photocopying technique

The term xerografia was coined by combining the Greek word xeroòs (dry) and the French word graphie (writing).

The xerographic technique, also called electro photography, is a system for copying invented by American scientist Chester Carlson in 1938 and patented in 1942 (under number 2297691).

Chester Carlson spent eight years trying to find a manufacturer that appreciated the validity of his invention and was willing to invest in his project. Among those who rejected his proposal for the industrial creation of the photocopy machine were the famous IT manufacturer IBM and the US military bodies (US Army Signal Corps).

The mass production of the machine was then undertaken by the Haloid company, and the technique was officially called xerography. The first photocopiers were then introduced onto the international market, whose characteristics would be widely appreciated by a wide variety of professionals including artists and designers.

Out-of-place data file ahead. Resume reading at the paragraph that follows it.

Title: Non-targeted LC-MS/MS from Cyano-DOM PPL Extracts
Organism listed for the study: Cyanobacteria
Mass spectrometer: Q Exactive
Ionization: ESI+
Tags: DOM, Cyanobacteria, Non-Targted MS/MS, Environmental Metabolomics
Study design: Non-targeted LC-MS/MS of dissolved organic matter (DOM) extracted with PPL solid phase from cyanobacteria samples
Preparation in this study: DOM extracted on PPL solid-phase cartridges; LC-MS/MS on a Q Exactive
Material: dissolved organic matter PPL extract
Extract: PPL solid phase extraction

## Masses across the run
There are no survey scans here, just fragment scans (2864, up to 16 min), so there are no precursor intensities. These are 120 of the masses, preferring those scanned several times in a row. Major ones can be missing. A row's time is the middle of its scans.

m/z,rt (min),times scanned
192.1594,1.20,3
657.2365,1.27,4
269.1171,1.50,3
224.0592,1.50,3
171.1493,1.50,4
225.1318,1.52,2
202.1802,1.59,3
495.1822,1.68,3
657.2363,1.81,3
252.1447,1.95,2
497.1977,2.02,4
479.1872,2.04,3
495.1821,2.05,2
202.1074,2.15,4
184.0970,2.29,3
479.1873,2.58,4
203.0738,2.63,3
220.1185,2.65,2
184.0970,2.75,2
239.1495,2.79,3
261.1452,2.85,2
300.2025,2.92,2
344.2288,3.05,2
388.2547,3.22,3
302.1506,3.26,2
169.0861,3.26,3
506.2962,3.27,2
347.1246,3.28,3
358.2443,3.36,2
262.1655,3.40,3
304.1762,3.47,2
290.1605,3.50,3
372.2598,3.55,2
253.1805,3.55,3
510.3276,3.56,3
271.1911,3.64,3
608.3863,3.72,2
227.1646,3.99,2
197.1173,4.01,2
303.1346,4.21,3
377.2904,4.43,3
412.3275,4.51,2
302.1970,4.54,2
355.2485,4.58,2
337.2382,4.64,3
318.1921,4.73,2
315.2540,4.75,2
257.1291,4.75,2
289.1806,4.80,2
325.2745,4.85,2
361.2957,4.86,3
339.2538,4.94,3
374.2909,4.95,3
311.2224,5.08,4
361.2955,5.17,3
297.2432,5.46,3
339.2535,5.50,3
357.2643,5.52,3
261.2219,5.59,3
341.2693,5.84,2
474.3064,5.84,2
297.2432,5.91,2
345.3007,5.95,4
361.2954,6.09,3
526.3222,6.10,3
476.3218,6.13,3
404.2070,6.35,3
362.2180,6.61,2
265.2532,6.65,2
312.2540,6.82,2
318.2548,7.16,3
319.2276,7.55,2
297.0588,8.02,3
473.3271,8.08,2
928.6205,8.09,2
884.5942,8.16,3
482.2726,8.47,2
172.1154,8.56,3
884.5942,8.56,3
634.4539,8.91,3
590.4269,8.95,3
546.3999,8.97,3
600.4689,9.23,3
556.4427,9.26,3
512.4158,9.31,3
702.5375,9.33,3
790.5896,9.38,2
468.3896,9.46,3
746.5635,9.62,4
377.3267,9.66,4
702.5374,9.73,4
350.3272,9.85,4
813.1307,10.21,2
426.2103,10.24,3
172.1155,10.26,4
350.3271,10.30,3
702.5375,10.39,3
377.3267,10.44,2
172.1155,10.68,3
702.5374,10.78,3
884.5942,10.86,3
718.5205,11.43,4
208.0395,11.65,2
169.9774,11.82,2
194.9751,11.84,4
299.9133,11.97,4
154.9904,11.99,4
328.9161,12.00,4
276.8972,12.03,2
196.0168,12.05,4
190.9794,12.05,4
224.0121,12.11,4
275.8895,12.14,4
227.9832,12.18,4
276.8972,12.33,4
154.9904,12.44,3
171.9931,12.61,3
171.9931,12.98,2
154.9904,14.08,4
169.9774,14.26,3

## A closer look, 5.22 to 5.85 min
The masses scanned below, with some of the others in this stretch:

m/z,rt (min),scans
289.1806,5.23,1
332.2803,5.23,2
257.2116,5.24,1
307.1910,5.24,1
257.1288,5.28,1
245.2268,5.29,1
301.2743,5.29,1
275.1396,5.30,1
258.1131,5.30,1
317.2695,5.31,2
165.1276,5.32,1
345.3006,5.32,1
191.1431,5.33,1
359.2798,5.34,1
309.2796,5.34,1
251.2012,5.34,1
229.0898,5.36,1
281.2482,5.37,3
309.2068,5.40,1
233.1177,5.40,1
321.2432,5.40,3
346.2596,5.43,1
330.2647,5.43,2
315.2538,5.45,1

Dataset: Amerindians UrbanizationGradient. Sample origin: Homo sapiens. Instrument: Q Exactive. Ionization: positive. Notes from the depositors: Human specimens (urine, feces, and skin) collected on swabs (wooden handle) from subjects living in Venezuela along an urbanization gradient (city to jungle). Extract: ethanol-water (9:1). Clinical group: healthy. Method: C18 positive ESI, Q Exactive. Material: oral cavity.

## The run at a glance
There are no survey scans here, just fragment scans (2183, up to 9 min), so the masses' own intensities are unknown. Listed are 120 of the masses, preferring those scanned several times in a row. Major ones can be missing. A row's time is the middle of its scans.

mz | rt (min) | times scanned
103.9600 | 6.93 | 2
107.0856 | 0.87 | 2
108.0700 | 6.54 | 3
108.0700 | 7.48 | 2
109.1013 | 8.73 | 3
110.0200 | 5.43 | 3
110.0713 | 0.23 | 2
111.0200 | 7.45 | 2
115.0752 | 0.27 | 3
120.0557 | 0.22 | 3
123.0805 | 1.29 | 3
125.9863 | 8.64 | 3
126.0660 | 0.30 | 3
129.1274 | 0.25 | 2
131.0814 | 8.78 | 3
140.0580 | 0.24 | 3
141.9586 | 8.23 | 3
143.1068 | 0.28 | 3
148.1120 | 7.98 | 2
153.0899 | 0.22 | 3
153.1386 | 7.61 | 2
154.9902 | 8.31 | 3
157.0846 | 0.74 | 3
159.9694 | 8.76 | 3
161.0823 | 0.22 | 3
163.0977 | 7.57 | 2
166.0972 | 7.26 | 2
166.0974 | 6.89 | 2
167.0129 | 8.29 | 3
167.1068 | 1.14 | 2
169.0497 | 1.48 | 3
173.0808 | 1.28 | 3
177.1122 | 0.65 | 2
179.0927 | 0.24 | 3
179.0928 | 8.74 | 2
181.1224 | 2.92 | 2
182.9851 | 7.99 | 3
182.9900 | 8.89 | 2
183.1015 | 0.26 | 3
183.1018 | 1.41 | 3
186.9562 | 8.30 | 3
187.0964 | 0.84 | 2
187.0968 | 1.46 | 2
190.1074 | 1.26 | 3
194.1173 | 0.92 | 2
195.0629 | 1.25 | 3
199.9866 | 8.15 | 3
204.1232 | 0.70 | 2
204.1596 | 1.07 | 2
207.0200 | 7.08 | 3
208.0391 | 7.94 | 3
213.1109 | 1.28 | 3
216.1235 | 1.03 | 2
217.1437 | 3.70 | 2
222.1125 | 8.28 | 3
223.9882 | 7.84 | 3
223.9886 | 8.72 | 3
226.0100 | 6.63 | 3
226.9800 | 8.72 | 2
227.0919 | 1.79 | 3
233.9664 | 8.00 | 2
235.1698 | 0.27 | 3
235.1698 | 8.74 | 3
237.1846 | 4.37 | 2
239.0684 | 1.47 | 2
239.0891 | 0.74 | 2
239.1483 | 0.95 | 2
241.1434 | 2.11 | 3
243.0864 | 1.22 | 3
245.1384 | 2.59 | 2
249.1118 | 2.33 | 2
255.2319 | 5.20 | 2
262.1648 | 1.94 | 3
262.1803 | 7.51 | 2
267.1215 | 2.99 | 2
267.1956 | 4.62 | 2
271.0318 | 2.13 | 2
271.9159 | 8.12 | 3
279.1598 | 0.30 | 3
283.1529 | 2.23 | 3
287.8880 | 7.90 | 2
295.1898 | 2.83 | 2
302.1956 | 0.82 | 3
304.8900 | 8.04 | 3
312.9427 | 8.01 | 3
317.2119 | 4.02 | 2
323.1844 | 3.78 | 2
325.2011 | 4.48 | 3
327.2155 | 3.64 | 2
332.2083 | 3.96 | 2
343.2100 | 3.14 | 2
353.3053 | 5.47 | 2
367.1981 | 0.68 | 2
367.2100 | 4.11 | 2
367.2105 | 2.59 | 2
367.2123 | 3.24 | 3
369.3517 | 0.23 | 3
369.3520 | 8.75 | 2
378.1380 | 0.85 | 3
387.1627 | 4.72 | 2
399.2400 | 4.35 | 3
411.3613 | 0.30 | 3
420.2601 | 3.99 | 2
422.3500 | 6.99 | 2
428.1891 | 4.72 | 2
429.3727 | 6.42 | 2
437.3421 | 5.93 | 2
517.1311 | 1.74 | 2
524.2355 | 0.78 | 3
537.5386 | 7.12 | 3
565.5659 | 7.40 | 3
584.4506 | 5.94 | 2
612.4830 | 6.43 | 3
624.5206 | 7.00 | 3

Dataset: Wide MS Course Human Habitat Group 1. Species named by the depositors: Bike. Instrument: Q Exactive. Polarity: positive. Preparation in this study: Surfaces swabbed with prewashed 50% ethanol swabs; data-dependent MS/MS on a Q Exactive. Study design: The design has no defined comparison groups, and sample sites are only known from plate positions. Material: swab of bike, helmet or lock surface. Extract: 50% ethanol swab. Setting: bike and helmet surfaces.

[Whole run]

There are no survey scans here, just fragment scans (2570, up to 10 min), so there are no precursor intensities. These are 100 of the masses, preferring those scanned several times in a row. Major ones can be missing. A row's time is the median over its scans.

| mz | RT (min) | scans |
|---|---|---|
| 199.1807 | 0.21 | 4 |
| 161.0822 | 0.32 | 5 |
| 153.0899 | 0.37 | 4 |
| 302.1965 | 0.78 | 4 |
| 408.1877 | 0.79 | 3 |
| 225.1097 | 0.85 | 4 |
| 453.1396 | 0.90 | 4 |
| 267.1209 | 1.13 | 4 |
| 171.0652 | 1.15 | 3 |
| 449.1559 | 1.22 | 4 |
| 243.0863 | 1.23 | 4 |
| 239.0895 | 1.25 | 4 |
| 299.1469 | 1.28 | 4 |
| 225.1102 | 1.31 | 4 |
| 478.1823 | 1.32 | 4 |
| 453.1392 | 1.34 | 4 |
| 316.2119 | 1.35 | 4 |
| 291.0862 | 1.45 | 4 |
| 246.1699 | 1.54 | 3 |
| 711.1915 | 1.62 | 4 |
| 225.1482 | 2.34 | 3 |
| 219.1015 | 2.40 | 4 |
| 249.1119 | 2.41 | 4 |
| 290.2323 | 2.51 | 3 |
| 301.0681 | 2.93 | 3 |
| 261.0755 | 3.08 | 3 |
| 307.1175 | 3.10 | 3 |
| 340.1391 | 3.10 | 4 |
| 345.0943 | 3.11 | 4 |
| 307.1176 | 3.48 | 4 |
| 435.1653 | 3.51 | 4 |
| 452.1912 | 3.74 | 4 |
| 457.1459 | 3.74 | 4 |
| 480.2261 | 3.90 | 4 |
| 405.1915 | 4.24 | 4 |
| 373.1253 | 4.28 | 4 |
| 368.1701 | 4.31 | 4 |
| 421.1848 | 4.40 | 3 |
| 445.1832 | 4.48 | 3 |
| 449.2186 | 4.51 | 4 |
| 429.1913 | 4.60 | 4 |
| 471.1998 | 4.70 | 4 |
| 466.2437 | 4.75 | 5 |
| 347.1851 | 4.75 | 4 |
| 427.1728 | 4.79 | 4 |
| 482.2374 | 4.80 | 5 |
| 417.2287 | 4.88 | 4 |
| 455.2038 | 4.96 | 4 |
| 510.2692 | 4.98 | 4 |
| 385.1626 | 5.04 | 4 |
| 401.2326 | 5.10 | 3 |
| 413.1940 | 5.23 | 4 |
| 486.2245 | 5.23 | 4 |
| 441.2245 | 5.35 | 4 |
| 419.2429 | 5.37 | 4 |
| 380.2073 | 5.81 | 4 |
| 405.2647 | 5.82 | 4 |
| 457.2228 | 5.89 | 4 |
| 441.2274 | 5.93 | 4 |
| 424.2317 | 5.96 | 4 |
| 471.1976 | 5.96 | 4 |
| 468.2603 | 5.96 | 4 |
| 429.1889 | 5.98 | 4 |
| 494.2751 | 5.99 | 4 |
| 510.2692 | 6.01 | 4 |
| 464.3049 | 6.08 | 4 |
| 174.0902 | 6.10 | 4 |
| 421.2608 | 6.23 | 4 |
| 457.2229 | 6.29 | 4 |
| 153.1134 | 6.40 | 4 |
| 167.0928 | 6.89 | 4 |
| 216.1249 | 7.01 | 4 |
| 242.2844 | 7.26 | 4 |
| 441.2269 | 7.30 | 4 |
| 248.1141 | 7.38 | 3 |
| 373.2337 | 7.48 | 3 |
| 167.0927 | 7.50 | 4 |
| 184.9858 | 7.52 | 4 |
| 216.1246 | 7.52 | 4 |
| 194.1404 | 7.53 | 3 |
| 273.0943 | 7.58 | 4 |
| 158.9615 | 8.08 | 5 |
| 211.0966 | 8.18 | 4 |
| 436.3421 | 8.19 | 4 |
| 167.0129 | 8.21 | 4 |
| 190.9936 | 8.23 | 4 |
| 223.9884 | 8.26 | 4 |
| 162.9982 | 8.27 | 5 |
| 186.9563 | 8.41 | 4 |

The word xerox is registered as a trademark and the Haloid company changes its name to Haloid Xerox. It then changed its name again to become Xerox Corporation.

A xerography machine consists of an aluminum drum covered with amorphous selenium which, rotating without being exposed to light, in conditions where selenium is electrically insulating, receives a positive electric charge through electrification and is subsequently exposed to the highly brilliant image of the object, provided by a suitable optical device.

The parts of the drum surface corresponding to the light areas of the image lose their electrical charge, as here the selenium becomes conductive, while those corresponding to the dark areas remain charged.

A powder (toner) consisting of a pigmented thermoplastic resin is sprayed onto the drum which, becoming negatively electrified by rubbing, adheres, due to electrostatic actions, only to the charged areas and then is transferred onto a sheet of paper, positively electrified, made to adhere to the drum.

Finally, a short and intense heating causes the powder to definitively adhere to the sheet, with the formation of a faithful copy of the original print on the latter.

Xerigraphy is the basis of the photocopying techniques currently in use.